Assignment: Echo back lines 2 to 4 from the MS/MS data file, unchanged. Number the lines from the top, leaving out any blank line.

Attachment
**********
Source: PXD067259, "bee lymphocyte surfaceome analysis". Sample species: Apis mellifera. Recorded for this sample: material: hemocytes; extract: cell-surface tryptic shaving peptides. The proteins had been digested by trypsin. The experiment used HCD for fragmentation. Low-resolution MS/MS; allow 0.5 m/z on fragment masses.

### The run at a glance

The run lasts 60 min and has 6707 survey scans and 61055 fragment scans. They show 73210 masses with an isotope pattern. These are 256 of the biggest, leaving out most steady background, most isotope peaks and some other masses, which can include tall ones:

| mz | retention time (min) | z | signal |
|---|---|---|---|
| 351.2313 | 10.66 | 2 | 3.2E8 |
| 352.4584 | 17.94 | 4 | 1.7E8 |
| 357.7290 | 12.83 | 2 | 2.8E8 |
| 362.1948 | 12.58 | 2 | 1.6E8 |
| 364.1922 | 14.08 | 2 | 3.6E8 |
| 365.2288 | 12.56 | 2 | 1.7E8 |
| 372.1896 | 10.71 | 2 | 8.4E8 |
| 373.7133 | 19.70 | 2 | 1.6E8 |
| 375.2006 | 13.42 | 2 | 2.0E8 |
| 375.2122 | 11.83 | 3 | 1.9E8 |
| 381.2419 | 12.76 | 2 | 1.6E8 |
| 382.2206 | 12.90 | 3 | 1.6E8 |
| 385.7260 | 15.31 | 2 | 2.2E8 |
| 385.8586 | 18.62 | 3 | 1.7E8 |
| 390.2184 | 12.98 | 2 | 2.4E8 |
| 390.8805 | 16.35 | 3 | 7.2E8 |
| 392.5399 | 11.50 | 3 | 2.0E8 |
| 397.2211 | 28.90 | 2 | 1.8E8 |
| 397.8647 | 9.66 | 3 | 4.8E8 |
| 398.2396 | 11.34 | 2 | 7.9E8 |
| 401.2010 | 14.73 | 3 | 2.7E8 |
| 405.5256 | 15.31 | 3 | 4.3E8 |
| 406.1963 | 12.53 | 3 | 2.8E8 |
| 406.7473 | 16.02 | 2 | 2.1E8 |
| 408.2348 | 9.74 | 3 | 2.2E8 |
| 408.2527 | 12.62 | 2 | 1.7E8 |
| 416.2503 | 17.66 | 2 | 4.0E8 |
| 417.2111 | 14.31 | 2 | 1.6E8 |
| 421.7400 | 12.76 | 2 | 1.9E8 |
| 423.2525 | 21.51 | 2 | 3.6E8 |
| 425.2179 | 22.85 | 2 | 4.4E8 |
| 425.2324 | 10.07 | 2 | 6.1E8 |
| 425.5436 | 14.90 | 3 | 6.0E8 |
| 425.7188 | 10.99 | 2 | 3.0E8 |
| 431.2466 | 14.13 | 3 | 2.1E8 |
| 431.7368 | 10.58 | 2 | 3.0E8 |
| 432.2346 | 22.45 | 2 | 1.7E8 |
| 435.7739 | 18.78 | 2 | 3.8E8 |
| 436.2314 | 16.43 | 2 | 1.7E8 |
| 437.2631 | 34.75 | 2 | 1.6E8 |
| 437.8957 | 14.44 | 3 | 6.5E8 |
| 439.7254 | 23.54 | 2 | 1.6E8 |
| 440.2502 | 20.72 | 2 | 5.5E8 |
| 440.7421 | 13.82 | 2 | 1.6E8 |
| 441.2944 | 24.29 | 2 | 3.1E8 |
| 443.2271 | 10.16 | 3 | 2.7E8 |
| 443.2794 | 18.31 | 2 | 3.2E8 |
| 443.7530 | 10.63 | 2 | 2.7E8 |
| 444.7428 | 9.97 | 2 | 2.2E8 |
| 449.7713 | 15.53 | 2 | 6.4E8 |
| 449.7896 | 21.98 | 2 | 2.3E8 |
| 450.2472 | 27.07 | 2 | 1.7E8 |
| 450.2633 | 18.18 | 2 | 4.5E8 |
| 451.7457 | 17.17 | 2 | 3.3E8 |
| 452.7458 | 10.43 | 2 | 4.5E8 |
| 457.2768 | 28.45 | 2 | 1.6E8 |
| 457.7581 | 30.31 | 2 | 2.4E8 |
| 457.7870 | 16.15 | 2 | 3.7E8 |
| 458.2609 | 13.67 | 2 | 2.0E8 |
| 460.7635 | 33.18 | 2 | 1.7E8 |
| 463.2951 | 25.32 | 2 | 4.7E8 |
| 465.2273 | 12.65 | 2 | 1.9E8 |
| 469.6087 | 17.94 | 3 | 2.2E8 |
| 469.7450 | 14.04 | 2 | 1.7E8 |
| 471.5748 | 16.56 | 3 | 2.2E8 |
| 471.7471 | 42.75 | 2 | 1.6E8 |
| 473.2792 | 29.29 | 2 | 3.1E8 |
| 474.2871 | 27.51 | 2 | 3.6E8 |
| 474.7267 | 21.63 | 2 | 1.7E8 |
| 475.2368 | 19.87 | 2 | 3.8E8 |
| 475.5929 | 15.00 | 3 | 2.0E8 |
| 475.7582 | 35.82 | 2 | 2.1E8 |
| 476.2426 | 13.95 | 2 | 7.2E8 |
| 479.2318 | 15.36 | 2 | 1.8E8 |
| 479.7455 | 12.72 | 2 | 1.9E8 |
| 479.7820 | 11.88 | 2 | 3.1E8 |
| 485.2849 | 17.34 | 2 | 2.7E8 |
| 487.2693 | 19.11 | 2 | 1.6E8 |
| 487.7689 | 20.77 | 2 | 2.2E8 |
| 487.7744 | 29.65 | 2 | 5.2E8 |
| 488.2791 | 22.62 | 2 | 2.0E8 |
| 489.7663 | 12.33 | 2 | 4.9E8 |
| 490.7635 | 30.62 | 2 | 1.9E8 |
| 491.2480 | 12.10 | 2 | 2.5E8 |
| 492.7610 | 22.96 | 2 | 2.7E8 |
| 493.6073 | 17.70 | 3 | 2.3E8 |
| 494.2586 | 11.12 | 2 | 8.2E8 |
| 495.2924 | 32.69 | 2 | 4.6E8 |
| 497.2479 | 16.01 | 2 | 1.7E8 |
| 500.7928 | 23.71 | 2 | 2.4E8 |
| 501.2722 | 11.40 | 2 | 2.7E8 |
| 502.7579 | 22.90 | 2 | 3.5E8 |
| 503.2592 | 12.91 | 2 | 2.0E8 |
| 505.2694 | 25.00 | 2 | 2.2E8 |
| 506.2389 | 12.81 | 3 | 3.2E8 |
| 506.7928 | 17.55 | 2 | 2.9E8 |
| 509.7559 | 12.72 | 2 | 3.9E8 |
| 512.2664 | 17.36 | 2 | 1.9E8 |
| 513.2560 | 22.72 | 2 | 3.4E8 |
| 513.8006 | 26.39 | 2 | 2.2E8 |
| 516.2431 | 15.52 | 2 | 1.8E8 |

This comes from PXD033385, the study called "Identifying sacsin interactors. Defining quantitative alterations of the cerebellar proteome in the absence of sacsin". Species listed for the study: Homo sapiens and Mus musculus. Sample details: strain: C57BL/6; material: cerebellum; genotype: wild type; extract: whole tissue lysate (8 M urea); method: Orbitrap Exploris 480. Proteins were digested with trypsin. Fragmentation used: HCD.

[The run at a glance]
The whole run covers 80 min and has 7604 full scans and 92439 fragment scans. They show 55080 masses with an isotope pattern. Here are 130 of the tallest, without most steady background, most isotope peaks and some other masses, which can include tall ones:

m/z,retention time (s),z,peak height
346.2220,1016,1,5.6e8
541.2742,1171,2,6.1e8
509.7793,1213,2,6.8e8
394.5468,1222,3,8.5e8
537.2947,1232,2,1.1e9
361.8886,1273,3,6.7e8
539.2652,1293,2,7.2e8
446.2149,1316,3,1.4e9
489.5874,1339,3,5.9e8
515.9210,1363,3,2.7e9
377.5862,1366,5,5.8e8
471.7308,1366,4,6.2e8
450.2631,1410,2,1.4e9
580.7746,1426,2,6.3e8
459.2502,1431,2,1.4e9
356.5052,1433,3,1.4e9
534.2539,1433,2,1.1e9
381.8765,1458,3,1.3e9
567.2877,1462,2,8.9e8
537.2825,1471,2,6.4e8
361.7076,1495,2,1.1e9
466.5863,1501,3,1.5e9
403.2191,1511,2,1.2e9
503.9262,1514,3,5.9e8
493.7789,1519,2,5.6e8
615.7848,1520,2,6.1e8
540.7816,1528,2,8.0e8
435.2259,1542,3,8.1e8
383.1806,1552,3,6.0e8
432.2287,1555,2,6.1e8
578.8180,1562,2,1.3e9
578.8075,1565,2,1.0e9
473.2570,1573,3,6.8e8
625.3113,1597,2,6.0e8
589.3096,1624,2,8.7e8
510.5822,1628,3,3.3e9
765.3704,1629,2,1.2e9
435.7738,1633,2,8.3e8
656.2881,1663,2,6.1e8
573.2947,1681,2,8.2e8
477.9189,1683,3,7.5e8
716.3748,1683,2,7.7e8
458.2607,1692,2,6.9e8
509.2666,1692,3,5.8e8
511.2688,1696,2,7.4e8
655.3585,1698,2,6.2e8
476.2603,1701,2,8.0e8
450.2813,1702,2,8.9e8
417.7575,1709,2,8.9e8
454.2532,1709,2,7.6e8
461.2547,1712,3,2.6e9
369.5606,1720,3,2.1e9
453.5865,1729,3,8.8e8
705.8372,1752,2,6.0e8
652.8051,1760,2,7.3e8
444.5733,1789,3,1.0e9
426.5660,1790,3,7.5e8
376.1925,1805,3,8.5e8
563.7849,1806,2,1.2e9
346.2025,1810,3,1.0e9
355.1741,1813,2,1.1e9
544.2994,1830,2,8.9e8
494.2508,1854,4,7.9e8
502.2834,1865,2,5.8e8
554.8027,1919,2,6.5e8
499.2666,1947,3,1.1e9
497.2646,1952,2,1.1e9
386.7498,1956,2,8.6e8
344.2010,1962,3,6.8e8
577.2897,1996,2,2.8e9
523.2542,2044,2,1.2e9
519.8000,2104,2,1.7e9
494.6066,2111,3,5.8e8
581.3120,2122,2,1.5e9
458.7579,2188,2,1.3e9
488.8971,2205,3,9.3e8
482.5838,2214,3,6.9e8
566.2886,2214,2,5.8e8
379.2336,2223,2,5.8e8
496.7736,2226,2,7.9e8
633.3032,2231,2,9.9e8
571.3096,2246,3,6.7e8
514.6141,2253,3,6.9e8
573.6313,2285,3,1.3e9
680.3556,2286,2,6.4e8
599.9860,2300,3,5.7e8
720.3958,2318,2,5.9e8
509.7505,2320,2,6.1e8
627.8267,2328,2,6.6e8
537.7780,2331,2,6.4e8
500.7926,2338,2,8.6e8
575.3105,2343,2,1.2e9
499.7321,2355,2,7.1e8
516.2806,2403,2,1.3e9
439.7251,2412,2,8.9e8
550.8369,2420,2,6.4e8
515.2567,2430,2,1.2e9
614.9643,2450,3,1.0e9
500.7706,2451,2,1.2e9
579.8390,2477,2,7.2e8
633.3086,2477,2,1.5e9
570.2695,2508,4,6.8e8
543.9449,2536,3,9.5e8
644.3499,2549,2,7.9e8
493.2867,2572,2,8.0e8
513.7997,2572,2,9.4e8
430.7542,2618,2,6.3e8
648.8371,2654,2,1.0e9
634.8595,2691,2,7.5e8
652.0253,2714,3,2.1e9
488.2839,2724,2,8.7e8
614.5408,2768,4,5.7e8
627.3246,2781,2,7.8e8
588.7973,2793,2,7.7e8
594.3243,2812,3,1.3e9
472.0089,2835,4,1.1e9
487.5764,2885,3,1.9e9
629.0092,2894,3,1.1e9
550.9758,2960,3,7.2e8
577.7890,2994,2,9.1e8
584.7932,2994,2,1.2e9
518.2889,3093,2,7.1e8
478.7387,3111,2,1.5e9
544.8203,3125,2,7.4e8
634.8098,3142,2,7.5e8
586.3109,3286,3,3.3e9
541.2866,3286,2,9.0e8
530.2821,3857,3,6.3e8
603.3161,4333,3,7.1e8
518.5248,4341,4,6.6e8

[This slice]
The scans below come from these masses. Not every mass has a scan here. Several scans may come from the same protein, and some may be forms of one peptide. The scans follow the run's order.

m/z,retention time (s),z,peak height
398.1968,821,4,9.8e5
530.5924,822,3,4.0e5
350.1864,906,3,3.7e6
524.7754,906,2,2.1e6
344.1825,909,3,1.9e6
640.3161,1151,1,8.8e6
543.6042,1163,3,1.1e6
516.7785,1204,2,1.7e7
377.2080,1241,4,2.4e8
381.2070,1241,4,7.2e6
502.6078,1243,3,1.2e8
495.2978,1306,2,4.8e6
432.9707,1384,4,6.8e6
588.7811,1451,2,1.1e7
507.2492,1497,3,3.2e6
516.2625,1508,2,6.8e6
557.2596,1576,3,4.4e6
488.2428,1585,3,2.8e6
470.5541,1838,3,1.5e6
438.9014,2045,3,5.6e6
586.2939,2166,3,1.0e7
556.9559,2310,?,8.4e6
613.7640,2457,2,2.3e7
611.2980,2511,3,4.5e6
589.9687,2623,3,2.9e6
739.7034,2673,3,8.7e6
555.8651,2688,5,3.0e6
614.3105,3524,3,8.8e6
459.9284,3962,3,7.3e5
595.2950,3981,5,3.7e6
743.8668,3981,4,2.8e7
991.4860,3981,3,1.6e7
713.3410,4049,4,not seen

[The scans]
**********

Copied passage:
### The run at a glance

The run lasts 60 min and has 6707 survey scans and 61055 fragment scans. They show 73210 masses with an isotope pattern. These are 256 of the biggest, leaving out most steady background, most isotope peaks and some other masses, which can include tall ones:

| mz | retention time (min) | z | signal |